Before my son had his accident, I asked him to help me demonstrate how the Nikon MB-D10 battery grip improves the D700's frame rate. I loaded it with six AA Energizer Lithium batteries to get the extra voltage necessary and caught him jumping into the pool several times. It's not the most exciting sequence, but it does illustrate just how many frames you catch at eight frames per second. It takes less than two seconds to jump into a pool. You won't get nearly this many images from a three or five-frame-per-second camera. (No arms were broken in the making of this sequence.)
The Nikon D700's full autofocus shutter lag is quite fast in single point AF mode, taking only 0.197 second with our test lens. Naturally, this time will vary depending on the lens and aperture setting, but that's a very fast time.
Functionally, the Nikon D700 performs very much like a Nikon D300, so there's not much more to say. It's excellent, smartly designed, and built well.
Analysis. I think any photographer with experience would fall in love with the Nikon D700. There's something to be said for having a 24mm lens work like a 24mm lens again, and the extremely high ISO setting available on this fine digital SLR make once-unthinkable images as easy as a press of the ISO button and a twist of the Main command dial. If you've ever laboriously push-processed film to ISO 3,200 and marveled that you got anything at all (usually a grainy mush), you'll understand the pleasure of getting such high quality in near darkness from the Nikon D700.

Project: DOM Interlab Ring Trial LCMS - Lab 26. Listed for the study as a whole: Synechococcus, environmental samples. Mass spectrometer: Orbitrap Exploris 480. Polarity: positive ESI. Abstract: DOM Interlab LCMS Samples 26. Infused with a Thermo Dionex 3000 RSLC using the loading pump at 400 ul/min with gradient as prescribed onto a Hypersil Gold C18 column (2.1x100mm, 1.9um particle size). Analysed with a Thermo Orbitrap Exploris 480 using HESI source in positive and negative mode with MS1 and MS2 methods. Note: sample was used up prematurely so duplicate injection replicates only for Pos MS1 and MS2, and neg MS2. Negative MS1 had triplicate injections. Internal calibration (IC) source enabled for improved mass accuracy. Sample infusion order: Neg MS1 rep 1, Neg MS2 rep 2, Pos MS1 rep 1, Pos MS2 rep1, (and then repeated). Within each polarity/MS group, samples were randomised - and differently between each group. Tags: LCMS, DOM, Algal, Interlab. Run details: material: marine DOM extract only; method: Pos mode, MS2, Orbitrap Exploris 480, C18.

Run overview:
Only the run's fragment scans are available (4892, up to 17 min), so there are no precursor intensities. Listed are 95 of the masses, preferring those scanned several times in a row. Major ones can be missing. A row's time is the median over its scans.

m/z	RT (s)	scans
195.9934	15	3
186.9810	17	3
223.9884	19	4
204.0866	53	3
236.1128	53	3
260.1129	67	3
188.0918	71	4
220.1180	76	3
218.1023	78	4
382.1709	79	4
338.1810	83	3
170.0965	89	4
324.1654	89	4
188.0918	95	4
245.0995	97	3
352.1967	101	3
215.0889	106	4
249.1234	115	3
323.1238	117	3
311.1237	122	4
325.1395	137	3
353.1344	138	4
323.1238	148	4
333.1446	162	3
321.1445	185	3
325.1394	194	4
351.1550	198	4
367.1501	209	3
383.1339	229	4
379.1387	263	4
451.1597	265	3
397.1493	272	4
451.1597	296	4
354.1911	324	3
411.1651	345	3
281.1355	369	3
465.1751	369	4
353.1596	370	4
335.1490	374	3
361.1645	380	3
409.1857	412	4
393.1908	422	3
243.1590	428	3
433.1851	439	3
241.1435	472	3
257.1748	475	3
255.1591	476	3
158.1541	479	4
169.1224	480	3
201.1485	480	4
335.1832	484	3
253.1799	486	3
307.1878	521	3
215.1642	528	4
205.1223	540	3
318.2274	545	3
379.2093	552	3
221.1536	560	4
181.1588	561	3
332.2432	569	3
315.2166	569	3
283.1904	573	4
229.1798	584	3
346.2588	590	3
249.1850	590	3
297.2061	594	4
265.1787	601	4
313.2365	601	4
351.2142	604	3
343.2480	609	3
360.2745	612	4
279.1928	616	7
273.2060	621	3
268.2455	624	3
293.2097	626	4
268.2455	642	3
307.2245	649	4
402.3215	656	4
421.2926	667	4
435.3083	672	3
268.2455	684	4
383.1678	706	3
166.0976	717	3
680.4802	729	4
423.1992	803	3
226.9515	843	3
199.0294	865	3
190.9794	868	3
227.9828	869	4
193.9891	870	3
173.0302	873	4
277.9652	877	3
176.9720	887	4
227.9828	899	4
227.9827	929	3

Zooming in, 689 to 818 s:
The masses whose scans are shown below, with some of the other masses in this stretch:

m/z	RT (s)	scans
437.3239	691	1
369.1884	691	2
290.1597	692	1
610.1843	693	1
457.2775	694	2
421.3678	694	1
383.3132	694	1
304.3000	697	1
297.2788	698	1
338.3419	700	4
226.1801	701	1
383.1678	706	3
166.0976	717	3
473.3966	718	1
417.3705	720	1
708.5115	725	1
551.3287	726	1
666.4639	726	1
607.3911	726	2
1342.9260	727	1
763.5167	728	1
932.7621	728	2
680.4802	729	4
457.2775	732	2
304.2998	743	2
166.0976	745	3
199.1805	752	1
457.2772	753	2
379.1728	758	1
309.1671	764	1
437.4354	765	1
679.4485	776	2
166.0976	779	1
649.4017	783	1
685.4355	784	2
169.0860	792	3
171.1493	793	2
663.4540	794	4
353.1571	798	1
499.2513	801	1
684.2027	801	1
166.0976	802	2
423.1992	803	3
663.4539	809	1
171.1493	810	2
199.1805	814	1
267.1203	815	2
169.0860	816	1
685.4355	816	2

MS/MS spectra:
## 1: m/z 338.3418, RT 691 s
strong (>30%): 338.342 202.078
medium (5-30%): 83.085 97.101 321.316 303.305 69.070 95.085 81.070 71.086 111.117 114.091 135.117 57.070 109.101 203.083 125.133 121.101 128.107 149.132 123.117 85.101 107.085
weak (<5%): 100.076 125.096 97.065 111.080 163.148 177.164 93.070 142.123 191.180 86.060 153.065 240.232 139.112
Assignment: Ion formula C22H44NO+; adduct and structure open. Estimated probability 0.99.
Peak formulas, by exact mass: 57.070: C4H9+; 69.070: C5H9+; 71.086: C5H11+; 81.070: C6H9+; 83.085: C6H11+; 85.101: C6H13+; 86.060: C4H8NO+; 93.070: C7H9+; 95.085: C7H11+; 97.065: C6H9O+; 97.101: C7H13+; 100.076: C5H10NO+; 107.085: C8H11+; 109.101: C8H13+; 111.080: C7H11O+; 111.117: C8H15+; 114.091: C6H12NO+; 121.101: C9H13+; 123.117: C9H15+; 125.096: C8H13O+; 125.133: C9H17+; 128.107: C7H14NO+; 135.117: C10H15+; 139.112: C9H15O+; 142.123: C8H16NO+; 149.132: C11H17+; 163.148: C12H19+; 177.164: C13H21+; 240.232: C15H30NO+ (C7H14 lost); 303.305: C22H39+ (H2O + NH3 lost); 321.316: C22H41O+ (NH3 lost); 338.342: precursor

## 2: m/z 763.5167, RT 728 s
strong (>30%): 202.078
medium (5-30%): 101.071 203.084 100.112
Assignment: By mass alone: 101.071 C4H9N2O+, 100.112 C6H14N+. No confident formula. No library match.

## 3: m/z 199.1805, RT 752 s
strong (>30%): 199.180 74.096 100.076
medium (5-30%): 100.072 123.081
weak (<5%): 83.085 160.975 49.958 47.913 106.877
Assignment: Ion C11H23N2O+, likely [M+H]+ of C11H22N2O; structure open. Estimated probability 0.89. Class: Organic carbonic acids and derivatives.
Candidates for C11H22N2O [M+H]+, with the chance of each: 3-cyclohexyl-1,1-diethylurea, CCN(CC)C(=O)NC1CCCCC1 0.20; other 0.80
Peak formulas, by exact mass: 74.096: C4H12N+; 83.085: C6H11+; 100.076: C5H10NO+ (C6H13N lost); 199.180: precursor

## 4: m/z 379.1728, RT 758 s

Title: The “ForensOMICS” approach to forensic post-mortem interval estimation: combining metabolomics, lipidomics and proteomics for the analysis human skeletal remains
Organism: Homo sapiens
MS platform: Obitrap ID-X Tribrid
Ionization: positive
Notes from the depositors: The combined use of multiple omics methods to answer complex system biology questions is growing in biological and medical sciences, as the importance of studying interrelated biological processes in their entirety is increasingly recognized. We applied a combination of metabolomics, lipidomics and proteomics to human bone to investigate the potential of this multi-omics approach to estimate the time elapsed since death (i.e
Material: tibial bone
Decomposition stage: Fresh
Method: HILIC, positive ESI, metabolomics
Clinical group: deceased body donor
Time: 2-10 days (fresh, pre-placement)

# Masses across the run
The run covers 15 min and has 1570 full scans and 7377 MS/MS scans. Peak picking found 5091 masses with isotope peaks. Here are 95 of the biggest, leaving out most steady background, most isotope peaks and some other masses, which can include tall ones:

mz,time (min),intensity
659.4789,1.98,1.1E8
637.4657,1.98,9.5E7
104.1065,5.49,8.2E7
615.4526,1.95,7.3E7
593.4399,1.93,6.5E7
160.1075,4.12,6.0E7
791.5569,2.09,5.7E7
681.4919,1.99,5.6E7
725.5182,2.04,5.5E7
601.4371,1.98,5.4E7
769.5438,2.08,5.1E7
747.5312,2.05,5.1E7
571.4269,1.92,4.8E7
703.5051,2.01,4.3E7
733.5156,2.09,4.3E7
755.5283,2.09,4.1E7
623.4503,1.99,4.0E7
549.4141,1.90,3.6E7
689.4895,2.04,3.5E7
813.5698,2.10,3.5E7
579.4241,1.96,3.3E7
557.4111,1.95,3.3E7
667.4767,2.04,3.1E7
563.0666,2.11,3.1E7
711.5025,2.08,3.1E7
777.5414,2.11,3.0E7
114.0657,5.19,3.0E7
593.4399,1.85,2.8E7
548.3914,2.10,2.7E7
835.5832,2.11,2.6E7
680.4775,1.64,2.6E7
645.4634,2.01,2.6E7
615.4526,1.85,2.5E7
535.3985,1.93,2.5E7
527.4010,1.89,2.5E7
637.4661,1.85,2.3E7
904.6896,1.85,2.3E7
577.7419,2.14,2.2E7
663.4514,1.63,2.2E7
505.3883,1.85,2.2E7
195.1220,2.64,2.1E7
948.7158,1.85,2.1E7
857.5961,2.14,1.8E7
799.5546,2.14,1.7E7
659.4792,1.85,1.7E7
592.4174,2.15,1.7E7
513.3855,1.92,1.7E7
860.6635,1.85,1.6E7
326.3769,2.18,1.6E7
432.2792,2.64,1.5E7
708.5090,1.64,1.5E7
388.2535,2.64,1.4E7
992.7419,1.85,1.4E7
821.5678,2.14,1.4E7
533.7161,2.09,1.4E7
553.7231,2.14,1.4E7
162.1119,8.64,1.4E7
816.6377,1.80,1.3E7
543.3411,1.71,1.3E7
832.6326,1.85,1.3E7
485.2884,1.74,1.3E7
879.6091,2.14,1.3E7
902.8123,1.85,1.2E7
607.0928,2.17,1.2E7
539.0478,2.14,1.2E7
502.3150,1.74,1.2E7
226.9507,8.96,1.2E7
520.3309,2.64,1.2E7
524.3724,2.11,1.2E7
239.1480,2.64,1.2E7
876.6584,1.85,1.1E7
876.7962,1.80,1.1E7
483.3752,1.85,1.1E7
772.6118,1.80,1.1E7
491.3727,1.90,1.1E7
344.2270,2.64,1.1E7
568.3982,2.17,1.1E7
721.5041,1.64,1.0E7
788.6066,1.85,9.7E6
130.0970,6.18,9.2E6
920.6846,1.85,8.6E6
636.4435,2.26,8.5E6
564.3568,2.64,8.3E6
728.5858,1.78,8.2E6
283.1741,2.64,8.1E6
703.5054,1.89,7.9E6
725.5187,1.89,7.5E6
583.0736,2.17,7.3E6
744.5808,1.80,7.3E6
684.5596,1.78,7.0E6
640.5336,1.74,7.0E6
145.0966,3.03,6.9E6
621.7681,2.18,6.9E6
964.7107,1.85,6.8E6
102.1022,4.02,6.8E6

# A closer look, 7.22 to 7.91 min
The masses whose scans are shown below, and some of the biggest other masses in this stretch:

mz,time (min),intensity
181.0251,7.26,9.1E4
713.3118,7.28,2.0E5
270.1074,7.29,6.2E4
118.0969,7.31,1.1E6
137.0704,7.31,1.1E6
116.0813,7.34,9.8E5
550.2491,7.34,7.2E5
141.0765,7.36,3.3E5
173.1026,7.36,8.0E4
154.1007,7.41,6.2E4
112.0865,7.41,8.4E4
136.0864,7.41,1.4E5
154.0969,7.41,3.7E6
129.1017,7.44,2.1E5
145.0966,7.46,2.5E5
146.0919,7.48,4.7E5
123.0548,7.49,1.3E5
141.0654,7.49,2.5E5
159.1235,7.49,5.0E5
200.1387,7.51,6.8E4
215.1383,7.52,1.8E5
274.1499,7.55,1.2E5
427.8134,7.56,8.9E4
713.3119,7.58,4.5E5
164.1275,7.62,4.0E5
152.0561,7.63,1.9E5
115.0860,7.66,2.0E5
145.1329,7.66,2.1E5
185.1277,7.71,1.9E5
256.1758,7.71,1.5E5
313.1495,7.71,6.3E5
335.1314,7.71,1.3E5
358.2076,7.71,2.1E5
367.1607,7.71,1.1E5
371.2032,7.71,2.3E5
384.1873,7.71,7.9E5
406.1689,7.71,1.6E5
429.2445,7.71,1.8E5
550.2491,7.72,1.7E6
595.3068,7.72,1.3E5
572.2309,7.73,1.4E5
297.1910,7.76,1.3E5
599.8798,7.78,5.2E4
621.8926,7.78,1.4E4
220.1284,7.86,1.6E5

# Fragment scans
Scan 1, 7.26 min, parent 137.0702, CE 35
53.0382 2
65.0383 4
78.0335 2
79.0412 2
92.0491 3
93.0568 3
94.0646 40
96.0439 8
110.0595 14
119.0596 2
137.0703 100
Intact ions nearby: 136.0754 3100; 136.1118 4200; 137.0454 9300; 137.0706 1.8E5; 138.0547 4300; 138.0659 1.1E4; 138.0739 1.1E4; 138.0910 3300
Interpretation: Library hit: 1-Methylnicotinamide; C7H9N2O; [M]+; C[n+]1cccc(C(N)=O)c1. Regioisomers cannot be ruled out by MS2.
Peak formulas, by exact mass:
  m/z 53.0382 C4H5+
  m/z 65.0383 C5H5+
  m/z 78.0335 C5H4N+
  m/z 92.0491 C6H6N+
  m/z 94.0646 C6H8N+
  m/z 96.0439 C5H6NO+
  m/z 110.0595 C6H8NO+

If I had to describe the ideal digital SLR to turn my head and meet the needs of most photographers, I would describe the Nikon D700. I enjoyed my time with the Nikon D700 enough that I want one. I use a lot of cameras every year, and there are just a few I would like to own, with the more affordable Nikon D300 near the top of that list. But what I really want is a Nikon D700.
Nikon D700 Basic Features
- Full-frame, 12.1-megapixel, 36 x 23.9mm, CMOS sensor with output pixel dimensions of 4,256 x 2,832
- Nikon F-mount
- Large optical viewfinder
- 3.0-inch LCD with 920,000 pixels, 170 degree viewing angle
- ISO range of 100 to 25,600
- Shutter speed range of 30 seconds to 1/8,000 second
- Compact Flash Type I, UDMA compatible
- Lithium-ion battery EN-EL3e
- Dimensions: 5.8 x 4.8 x 3 inches (147 x 123 x 77mm)
- Weight: 35.1 ounces (995g)
- Price: $3,000
Nikon D700 Special Features
- Live View mode with two AF modes: Hand-held and Tripod
- Virtual horizon indicator helps level the camera
- Integrated dust reduction
- 51-point AF system with 3-D tracking
- Built-in pop-up flash with 24mm FX and 16mm DX coverage, serves as commander of two flash groups
- 150,000 cycle shutter mechanism
- GPS support
- Type C Mini HDMI connector
- Shutter closes viewfinder to avoid light leaks
- Active D-Lighting, now includes an Automatic mode
- AF Fine-tune capability
- Frame rate increases with MB-D10 battery grip and right combination of batteries
- Magnesium alloy body
- Weather sealing
- Rear panel LCD status display with onscreen menu
- Scene Recognition system improves AF tracking and White Balance control
- Lateral chromatic aberration correction
- Picture Control System
- Optional WiFi transmitter
In the Box
Included in the box with the D700 are the following items:
- Nikon D700 body with body cap, eyepiece cap, eyecup, hot shoe, and LCD monitor covers